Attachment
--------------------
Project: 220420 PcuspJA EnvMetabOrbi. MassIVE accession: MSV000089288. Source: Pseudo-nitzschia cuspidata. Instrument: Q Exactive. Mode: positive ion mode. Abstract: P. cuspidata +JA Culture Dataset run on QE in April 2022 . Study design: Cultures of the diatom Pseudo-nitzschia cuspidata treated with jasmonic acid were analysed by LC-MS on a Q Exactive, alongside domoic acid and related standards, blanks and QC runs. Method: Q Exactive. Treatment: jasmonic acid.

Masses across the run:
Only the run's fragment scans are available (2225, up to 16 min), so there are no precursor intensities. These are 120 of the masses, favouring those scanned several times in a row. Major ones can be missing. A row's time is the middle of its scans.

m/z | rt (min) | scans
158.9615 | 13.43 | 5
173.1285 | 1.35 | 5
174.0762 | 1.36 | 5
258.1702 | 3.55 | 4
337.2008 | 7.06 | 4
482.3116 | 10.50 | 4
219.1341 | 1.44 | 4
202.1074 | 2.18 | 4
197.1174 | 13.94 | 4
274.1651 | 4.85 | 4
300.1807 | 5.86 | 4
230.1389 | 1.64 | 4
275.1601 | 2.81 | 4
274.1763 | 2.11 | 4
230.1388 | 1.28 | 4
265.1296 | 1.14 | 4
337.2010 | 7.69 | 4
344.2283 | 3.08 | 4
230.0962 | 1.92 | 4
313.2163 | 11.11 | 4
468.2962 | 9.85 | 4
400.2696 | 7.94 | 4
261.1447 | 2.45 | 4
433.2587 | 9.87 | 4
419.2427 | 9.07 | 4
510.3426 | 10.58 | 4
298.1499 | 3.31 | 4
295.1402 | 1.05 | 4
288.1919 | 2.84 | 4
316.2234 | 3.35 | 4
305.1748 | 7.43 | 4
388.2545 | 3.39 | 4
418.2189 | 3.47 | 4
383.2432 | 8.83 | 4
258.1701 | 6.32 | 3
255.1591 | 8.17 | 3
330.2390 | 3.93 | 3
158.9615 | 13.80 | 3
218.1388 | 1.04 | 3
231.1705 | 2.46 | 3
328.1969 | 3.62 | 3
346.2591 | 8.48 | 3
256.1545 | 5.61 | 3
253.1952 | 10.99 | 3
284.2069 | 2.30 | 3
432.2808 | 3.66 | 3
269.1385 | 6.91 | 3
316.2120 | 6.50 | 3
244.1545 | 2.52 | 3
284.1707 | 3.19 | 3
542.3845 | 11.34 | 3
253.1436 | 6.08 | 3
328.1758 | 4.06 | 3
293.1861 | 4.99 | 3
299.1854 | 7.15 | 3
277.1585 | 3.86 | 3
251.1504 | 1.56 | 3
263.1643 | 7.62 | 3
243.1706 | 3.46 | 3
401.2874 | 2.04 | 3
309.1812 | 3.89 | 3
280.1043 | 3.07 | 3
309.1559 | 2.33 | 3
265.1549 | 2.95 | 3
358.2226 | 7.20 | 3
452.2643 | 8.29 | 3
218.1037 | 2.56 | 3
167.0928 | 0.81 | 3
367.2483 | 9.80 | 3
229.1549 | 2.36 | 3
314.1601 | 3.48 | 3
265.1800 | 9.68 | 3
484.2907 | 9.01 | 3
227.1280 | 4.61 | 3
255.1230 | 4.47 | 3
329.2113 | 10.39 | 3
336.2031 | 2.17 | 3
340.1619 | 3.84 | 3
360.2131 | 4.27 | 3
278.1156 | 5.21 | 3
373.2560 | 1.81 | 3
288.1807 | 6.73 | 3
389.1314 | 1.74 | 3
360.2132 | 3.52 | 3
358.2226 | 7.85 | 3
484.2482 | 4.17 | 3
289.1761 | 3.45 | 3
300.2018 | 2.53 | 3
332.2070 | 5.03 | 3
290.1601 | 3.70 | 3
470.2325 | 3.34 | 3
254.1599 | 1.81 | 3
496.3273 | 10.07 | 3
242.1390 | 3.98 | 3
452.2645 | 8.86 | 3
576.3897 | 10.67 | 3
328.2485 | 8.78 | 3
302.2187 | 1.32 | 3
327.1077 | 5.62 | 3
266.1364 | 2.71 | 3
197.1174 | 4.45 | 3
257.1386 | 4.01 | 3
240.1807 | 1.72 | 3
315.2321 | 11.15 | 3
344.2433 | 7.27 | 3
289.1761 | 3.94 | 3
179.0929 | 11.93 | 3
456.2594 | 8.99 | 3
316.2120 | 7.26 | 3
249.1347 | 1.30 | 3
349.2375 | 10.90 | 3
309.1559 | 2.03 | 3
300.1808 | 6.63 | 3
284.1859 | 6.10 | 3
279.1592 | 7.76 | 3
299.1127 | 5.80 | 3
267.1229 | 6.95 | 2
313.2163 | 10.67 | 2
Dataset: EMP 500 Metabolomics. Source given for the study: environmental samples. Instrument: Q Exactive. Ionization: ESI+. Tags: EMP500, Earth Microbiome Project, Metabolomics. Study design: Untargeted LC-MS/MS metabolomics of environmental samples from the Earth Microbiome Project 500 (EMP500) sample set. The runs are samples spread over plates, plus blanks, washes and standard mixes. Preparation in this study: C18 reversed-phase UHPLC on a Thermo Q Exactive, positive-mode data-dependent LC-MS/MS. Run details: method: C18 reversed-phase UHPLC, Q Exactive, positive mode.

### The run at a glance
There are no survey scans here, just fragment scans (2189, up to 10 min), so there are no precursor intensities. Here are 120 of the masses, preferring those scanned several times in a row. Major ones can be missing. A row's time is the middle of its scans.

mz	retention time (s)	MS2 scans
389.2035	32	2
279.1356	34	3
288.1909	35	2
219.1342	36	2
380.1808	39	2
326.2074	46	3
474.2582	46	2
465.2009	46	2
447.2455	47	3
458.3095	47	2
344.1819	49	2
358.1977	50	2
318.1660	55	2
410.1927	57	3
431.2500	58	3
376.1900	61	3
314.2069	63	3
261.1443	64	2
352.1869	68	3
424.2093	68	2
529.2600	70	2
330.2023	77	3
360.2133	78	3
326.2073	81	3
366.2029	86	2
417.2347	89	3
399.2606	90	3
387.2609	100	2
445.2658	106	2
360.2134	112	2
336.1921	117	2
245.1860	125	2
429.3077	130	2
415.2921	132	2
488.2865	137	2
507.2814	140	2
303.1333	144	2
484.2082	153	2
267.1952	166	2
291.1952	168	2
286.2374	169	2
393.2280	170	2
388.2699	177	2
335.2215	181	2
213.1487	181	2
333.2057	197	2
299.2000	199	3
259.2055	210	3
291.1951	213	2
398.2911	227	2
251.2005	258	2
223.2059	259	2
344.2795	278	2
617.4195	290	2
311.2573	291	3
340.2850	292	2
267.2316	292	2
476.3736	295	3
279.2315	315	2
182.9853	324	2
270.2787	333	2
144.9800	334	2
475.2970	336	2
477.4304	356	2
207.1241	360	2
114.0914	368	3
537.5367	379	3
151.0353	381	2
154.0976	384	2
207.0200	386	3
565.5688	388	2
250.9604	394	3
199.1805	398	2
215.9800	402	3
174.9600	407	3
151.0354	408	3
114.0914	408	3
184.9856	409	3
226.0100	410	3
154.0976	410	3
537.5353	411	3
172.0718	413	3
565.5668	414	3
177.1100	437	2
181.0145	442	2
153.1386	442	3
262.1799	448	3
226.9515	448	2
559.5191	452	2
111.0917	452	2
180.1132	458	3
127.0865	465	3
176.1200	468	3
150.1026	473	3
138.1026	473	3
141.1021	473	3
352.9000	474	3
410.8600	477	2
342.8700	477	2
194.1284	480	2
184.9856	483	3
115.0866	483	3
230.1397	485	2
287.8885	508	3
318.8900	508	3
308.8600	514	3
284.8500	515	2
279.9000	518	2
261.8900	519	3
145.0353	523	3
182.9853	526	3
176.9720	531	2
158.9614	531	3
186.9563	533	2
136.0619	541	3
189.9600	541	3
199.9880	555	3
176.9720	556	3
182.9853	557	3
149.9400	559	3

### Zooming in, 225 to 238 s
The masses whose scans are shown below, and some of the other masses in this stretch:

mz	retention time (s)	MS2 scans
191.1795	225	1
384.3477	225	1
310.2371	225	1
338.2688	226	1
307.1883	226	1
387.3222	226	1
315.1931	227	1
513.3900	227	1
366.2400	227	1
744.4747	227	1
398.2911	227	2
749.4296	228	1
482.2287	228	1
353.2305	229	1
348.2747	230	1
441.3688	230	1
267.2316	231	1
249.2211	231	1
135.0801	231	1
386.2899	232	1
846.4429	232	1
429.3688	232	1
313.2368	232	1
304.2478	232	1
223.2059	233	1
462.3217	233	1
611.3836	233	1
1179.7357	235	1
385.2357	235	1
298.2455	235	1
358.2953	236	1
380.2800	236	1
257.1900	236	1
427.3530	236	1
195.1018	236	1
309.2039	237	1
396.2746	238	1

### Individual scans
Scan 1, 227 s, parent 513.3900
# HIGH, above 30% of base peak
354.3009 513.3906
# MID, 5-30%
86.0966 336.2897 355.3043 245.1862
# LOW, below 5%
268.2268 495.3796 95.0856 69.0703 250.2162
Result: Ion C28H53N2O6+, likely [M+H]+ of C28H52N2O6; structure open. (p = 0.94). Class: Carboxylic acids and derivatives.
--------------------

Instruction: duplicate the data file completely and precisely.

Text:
Project: 220420 PcuspJA EnvMetabOrbi. MassIVE accession: MSV000089288. Source: Pseudo-nitzschia cuspidata. Instrument: Q Exactive. Mode: positive ion mode. Abstract: P. cuspidata +JA Culture Dataset run on QE in April 2022 . Study design: Cultures of the diatom Pseudo-nitzschia cuspidata treated with jasmonic acid were analysed by LC-MS on a Q Exactive, alongside domoic acid and related standards, blanks and QC runs. Method: Q Exactive. Treatment: jasmonic acid.

Masses across the run:
Only the run's fragment scans are available (2225, up to 16 min), so there are no precursor intensities. These are 120 of the masses, favouring those scanned several times in a row. Major ones can be missing. A row's time is the middle of its scans.

m/z | rt (min) | scans
158.9615 | 13.43 | 5
173.1285 | 1.35 | 5
174.0762 | 1.36 | 5
258.1702 | 3.55 | 4
337.2008 | 7.06 | 4
482.3116 | 10.50 | 4
219.1341 | 1.44 | 4
202.1074 | 2.18 | 4
197.1174 | 13.94 | 4
274.1651 | 4.85 | 4
300.1807 | 5.86 | 4
230.1389 | 1.64 | 4
275.1601 | 2.81 | 4
274.1763 | 2.11 | 4
230.1388 | 1.28 | 4
265.1296 | 1.14 | 4
337.2010 | 7.69 | 4
344.2283 | 3.08 | 4
230.0962 | 1.92 | 4
313.2163 | 11.11 | 4
468.2962 | 9.85 | 4
400.2696 | 7.94 | 4
261.1447 | 2.45 | 4
433.2587 | 9.87 | 4
419.2427 | 9.07 | 4
510.3426 | 10.58 | 4
298.1499 | 3.31 | 4
295.1402 | 1.05 | 4
288.1919 | 2.84 | 4
316.2234 | 3.35 | 4
305.1748 | 7.43 | 4
388.2545 | 3.39 | 4
418.2189 | 3.47 | 4
383.2432 | 8.83 | 4
258.1701 | 6.32 | 3
255.1591 | 8.17 | 3
330.2390 | 3.93 | 3
158.9615 | 13.80 | 3
218.1388 | 1.04 | 3
231.1705 | 2.46 | 3
328.1969 | 3.62 | 3
346.2591 | 8.48 | 3
256.1545 | 5.61 | 3
253.1952 | 10.99 | 3
284.2069 | 2.30 | 3
432.2808 | 3.66 | 3
269.1385 | 6.91 | 3
316.2120 | 6.50 | 3
244.1545 | 2.52 | 3
284.1707 | 3.19 | 3
542.3845 | 11.34 | 3
253.1436 | 6.08 | 3
328.1758 | 4.06 | 3
293.1861 | 4.99 | 3
299.1854 | 7.15 | 3
277.1585 | 3.86 | 3
251.1504 | 1.56 | 3
263.1643 | 7.62 | 3
243.1706 | 3.46 | 3
401.2874 | 2.04 | 3
309.1812 | 3.89 | 3
280.1043 | 3.07 | 3
309.1559 | 2.33 | 3
265.1549 | 2.95 | 3
358.2226 | 7.20 | 3
452.2643 | 8.29 | 3
218.1037 | 2.56 | 3
167.0928 | 0.81 | 3
367.2483 | 9.80 | 3
229.1549 | 2.36 | 3
314.1601 | 3.48 | 3
265.1800 | 9.68 | 3
484.2907 | 9.01 | 3
227.1280 | 4.61 | 3
255.1230 | 4.47 | 3
329.2113 | 10.39 | 3
336.2031 | 2.17 | 3
340.1619 | 3.84 | 3
360.2131 | 4.27 | 3
278.1156 | 5.21 | 3
373.2560 | 1.81 | 3
288.1807 | 6.73 | 3
389.1314 | 1.74 | 3
360.2132 | 3.52 | 3
358.2226 | 7.85 | 3
484.2482 | 4.17 | 3
289.1761 | 3.45 | 3
300.2018 | 2.53 | 3
332.2070 | 5.03 | 3
290.1601 | 3.70 | 3
470.2325 | 3.34 | 3
254.1599 | 1.81 | 3
496.3273 | 10.07 | 3
242.1390 | 3.98 | 3
452.2645 | 8.86 | 3
576.3897 | 10.67 | 3
328.2485 | 8.78 | 3
302.2187 | 1.32 | 3
327.1077 | 5.62 | 3
266.1364 | 2.71 | 3
197.1174 | 4.45 | 3
257.1386 | 4.01 | 3
240.1807 | 1.72 | 3
315.2321 | 11.15 | 3
344.2433 | 7.27 | 3
289.1761 | 3.94 | 3
179.0929 | 11.93 | 3
456.2594 | 8.99 | 3
316.2120 | 7.26 | 3
249.1347 | 1.30 | 3
349.2375 | 10.90 | 3
309.1559 | 2.03 | 3
300.1808 | 6.63 | 3
284.1859 | 6.10 | 3
279.1592 | 7.76 | 3
299.1127 | 5.80 | 3
267.1229 | 6.95 | 2
313.2163 | 10.67 | 2
Dataset: EMP 500 Metabolomics. Source given for the study: environmental samples. Instrument: Q Exactive. Ionization: ESI+. Tags: EMP500, Earth Microbiome Project, Metabolomics. Study design: Untargeted LC-MS/MS metabolomics of environmental samples from the Earth Microbiome Project 500 (EMP500) sample set. The runs are samples spread over plates, plus blanks, washes and standard mixes. Preparation in this study: C18 reversed-phase UHPLC on a Thermo Q Exactive, positive-mode data-dependent LC-MS/MS. Run details: method: C18 reversed-phase UHPLC, Q Exactive, positive mode.

### The run at a glance
There are no survey scans here, just fragment scans (2189, up to 10 min), so there are no precursor intensities. Here are 120 of the masses, preferring those scanned several times in a row. Major ones can be missing. A row's time is the middle of its scans.

mz	retention time (s)	MS2 scans
389.2035	32	2
279.1356	34	3
288.1909	35	2
219.1342	36	2
380.1808	39	2
326.2074	46	3
474.2582	46	2
465.2009	46	2
447.2455	47	3
458.3095	47	2
344.1819	49	2
358.1977	50	2
318.1660	55	2
410.1927	57	3
431.2500	58	3
376.1900	61	3
314.2069	63	3
261.1443	64	2
352.1869	68	3
424.2093	68	2
529.2600	70	2
330.2023	77	3
360.2133	78	3
326.2073	81	3
366.2029	86	2
417.2347	89	3
399.2606	90	3
387.2609	100	2
445.2658	106	2
360.2134	112	2
336.1921	117	2
245.1860	125	2
429.3077	130	2
415.2921	132	2
488.2865	137	2
507.2814	140	2
303.1333	144	2
484.2082	153	2
267.1952	166	2
291.1952	168	2
286.2374	169	2
393.2280	170	2
388.2699	177	2
335.2215	181	2
213.1487	181	2
333.2057	197	2
299.2000	199	3
259.2055	210	3
291.1951	213	2
398.2911	227	2
251.2005	258	2
223.2059	259	2
344.2795	278	2
617.4195	290	2
311.2573	291	3
340.2850	292	2
267.2316	292	2
476.3736	295	3
279.2315	315	2
182.9853	324	2
270.2787	333	2
144.9800	334	2
475.2970	336	2
477.4304	356	2
207.1241	360	2
114.0914	368	3
537.5367	379	3
151.0353	381	2
154.0976	384	2
207.0200	386	3
565.5688	388	2
250.9604	394	3
199.1805	398	2
215.9800	402	3
174.9600	407	3
151.0354	408	3
114.0914	408	3
184.9856	409	3
226.0100	410	3
154.0976	410	3
537.5353	411	3
172.0718	413	3
565.5668	414	3
177.1100	437	2
181.0145	442	2
153.1386	442	3
262.1799	448	3
226.9515	448	2
559.5191	452	2
111.0917	452	2
180.1132	458	3
127.0865	465	3
176.1200	468	3
150.1026	473	3
138.1026	473	3
141.1021	473	3
352.9000	474	3
410.8600	477	2
342.8700	477	2
194.1284	480	2
184.9856	483	3
115.0866	483	3
230.1397	485	2
287.8885	508	3
318.8900	508	3
308.8600	514	3
284.8500	515	2
279.9000	518	2
261.8900	519	3
145.0353	523	3
182.9853	526	3
176.9720	531	2
158.9614	531	3
186.9563	533	2
136.0619	541	3
189.9600	541	3
199.9880	555	3
176.9720	556	3
182.9853	557	3
149.9400	559	3

### Zooming in, 225 to 238 s
The masses whose scans are shown below, and some of the other masses in this stretch:

mz	retention time (s)	MS2 scans
191.1795	225	1
384.3477	225	1
310.2371	225	1
338.2688	226	1
307.1883	226	1
387.3222	226	1
315.1931	227	1
513.3900	227	1
366.2400	227	1
744.4747	227	1
398.2911	227	2
749.4296	228	1
482.2287	228	1
353.2305	229	1
348.2747	230	1
441.3688	230	1
267.2316	231	1
249.2211	231	1
135.0801	231	1
386.2899	232	1
846.4429	232	1
429.3688	232	1
313.2368	232	1
304.2478	232	1
223.2059	233	1
462.3217	233	1
611.3836	233	1
1179.7357	235	1
385.2357	235	1
298.2455	235	1
358.2953	236	1
380.2800	236	1
257.1900	236	1
427.3530	236	1
195.1018	236	1
309.2039	237	1
396.2746	238	1

### Individual scans
Scan 1, 227 s, parent 513.3900
# HIGH, above 30% of base peak
354.3009 513.3906
# MID, 5-30%
86.0966 336.2897 355.3043 245.1862
# LOW, below 5%
268.2268 495.3796 95.0856 69.0703 250.2162
Result: Ion C28H53N2O6+, likely [M+H]+ of C28H52N2O6; structure open. (p = 0.94). Class: Carboxylic acids and derivatives.